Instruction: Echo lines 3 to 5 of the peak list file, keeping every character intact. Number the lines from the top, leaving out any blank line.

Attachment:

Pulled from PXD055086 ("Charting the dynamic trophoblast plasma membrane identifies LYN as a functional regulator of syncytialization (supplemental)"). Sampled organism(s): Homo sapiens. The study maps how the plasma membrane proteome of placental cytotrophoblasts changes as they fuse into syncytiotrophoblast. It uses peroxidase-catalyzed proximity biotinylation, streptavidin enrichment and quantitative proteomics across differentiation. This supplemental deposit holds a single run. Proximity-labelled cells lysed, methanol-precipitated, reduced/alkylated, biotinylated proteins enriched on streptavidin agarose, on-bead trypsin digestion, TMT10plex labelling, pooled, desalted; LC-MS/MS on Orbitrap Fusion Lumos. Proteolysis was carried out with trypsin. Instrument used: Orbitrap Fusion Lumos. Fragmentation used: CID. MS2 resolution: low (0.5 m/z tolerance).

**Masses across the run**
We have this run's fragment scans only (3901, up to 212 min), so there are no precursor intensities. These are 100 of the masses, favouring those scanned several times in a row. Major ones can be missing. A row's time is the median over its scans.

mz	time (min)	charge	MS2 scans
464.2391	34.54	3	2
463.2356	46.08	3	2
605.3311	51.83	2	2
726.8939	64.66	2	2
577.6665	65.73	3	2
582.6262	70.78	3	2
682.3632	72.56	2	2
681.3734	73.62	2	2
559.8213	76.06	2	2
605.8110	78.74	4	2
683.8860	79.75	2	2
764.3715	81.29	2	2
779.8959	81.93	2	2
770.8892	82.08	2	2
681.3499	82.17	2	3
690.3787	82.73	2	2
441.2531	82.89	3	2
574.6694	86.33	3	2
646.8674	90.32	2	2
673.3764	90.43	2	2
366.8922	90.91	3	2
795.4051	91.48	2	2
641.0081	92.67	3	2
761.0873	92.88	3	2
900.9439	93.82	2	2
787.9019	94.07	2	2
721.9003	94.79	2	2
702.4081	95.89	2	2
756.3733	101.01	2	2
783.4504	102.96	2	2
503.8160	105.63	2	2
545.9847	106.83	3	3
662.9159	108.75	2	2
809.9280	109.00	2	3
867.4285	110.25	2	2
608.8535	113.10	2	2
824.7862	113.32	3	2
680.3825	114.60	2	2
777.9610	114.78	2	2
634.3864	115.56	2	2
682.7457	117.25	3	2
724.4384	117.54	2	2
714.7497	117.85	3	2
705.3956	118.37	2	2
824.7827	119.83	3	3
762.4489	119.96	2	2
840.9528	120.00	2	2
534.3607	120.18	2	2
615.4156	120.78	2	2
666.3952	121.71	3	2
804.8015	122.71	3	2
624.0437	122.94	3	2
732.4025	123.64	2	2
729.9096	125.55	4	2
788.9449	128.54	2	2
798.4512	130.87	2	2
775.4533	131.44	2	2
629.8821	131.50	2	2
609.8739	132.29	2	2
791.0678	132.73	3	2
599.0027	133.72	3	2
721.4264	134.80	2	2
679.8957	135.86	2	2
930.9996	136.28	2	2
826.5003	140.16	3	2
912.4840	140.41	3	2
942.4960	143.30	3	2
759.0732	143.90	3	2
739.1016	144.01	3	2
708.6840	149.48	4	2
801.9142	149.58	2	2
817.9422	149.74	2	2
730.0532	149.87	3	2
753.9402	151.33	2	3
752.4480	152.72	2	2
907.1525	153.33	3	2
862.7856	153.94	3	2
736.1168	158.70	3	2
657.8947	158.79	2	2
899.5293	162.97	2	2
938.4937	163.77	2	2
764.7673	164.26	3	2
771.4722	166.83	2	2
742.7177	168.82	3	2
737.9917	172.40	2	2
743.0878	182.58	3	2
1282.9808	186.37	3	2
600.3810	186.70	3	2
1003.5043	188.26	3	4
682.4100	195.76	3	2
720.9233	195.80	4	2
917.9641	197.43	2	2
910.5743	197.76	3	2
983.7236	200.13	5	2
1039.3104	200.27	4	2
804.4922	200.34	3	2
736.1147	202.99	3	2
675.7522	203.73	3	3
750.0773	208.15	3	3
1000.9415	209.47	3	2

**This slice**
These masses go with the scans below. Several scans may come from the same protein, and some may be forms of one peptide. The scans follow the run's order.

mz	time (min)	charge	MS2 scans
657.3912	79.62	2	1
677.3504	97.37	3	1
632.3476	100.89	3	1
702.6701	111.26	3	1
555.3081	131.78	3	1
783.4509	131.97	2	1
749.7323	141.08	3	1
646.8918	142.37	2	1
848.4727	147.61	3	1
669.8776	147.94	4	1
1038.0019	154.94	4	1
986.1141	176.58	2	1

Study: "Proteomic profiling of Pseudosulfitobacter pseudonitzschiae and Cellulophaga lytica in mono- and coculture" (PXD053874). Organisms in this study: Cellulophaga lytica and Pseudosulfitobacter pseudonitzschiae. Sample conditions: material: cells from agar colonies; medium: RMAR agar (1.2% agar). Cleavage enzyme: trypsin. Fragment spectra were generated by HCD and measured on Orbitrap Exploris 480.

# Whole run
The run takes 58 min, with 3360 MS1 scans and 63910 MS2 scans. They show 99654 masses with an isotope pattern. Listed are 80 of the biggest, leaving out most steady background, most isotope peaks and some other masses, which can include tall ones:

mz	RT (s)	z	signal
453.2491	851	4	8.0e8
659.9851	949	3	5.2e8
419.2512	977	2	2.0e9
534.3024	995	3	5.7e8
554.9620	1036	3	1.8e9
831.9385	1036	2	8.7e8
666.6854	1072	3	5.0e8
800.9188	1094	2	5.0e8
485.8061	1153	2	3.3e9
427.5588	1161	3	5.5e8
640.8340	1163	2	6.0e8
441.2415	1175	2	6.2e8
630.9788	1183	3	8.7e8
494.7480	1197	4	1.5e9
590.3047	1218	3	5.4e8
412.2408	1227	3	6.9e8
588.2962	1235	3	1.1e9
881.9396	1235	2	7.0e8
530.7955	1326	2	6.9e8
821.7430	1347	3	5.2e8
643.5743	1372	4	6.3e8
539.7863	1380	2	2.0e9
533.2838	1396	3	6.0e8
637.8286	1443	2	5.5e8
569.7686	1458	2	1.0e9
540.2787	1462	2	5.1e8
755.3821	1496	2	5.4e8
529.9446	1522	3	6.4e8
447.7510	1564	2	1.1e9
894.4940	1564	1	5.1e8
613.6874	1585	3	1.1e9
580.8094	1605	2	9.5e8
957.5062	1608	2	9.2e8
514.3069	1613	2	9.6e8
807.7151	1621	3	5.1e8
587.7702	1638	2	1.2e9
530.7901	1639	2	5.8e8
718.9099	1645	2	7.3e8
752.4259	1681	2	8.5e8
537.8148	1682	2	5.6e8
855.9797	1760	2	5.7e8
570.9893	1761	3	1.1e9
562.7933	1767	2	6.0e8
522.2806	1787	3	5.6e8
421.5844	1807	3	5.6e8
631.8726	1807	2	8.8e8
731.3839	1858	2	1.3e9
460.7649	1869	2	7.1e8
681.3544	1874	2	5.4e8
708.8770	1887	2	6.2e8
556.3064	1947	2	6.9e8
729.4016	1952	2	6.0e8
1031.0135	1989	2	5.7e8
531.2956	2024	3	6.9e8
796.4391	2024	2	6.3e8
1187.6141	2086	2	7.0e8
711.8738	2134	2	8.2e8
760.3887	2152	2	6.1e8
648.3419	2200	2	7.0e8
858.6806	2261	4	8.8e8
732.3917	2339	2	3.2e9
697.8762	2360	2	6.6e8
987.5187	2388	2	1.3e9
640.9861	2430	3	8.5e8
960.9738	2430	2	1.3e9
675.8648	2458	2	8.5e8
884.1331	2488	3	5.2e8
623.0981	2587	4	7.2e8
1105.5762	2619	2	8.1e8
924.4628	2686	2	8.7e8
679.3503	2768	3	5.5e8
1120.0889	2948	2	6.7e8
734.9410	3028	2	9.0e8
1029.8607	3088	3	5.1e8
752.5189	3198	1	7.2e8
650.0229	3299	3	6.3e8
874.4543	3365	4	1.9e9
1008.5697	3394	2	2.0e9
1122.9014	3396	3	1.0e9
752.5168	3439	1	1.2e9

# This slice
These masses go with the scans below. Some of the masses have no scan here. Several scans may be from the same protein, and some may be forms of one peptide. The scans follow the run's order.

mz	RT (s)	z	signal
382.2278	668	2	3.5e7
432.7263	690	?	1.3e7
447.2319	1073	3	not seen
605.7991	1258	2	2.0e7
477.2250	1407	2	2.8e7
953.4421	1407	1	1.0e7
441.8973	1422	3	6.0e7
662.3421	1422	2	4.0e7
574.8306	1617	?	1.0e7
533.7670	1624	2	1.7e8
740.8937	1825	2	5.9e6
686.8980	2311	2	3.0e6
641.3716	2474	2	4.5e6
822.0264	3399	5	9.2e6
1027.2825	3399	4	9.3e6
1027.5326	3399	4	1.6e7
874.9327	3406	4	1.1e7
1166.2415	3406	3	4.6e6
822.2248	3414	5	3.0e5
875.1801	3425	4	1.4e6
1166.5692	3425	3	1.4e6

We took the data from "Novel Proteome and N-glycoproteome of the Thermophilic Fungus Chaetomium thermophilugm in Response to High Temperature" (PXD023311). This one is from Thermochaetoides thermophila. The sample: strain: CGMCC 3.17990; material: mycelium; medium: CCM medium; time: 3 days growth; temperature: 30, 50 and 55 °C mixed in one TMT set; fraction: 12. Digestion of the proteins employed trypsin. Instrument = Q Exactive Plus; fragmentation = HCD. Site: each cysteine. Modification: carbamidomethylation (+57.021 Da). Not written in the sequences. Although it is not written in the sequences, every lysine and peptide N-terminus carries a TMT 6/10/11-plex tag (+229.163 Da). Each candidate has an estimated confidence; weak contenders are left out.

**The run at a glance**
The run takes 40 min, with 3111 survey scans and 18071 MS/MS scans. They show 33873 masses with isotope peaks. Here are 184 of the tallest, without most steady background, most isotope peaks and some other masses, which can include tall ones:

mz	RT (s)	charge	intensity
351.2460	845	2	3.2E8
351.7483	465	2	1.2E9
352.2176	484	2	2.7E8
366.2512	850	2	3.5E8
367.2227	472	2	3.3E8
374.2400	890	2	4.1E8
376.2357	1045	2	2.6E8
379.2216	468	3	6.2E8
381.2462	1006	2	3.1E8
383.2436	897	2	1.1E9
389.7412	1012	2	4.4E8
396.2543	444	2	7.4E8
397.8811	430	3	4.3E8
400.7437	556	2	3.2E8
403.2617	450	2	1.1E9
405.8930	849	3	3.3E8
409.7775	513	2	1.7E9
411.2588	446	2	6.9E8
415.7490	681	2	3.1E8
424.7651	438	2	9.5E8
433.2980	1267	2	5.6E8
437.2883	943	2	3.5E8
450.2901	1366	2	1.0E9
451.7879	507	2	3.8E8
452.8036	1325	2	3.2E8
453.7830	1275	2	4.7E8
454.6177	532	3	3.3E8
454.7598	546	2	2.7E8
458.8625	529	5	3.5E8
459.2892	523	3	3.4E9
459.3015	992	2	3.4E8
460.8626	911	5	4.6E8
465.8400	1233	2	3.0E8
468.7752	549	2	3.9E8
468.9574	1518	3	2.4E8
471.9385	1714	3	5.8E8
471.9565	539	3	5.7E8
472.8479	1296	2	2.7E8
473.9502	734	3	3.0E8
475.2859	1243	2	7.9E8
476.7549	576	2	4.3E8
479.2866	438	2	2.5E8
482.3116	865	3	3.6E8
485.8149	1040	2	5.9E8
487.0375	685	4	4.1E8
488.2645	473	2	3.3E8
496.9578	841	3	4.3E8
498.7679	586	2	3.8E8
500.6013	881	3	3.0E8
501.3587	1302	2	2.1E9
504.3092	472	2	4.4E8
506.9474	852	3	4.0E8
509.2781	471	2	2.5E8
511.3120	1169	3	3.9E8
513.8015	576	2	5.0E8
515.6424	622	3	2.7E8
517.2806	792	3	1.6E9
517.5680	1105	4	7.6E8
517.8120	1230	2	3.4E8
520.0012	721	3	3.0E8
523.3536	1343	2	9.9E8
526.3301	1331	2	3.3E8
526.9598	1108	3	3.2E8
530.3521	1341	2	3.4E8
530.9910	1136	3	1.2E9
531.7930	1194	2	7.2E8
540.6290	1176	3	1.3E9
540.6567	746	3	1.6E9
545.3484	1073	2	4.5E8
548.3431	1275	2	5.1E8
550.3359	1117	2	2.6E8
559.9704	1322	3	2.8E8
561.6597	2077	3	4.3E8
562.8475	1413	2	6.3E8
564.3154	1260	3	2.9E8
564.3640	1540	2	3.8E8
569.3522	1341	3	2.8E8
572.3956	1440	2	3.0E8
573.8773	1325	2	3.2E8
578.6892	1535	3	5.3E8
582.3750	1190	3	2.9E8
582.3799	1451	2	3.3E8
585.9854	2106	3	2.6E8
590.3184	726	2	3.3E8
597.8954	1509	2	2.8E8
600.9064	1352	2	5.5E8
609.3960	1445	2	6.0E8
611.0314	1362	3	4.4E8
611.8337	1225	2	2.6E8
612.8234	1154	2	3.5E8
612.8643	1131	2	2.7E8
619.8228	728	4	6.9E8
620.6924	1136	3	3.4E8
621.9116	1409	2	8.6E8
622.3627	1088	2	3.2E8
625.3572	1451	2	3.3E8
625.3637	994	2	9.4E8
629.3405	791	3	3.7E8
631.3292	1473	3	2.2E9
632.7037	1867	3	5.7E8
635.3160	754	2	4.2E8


We have this run's fragment scans only (3901, up to 212 min), so there are no precursor intensities. These are 100 of the masses, favouring those scanned several times in a row. Major ones can be missing. A row's time is the median over its scans.

mz	time (min)	charge	MS2 scans
464.2391	34.54	3	2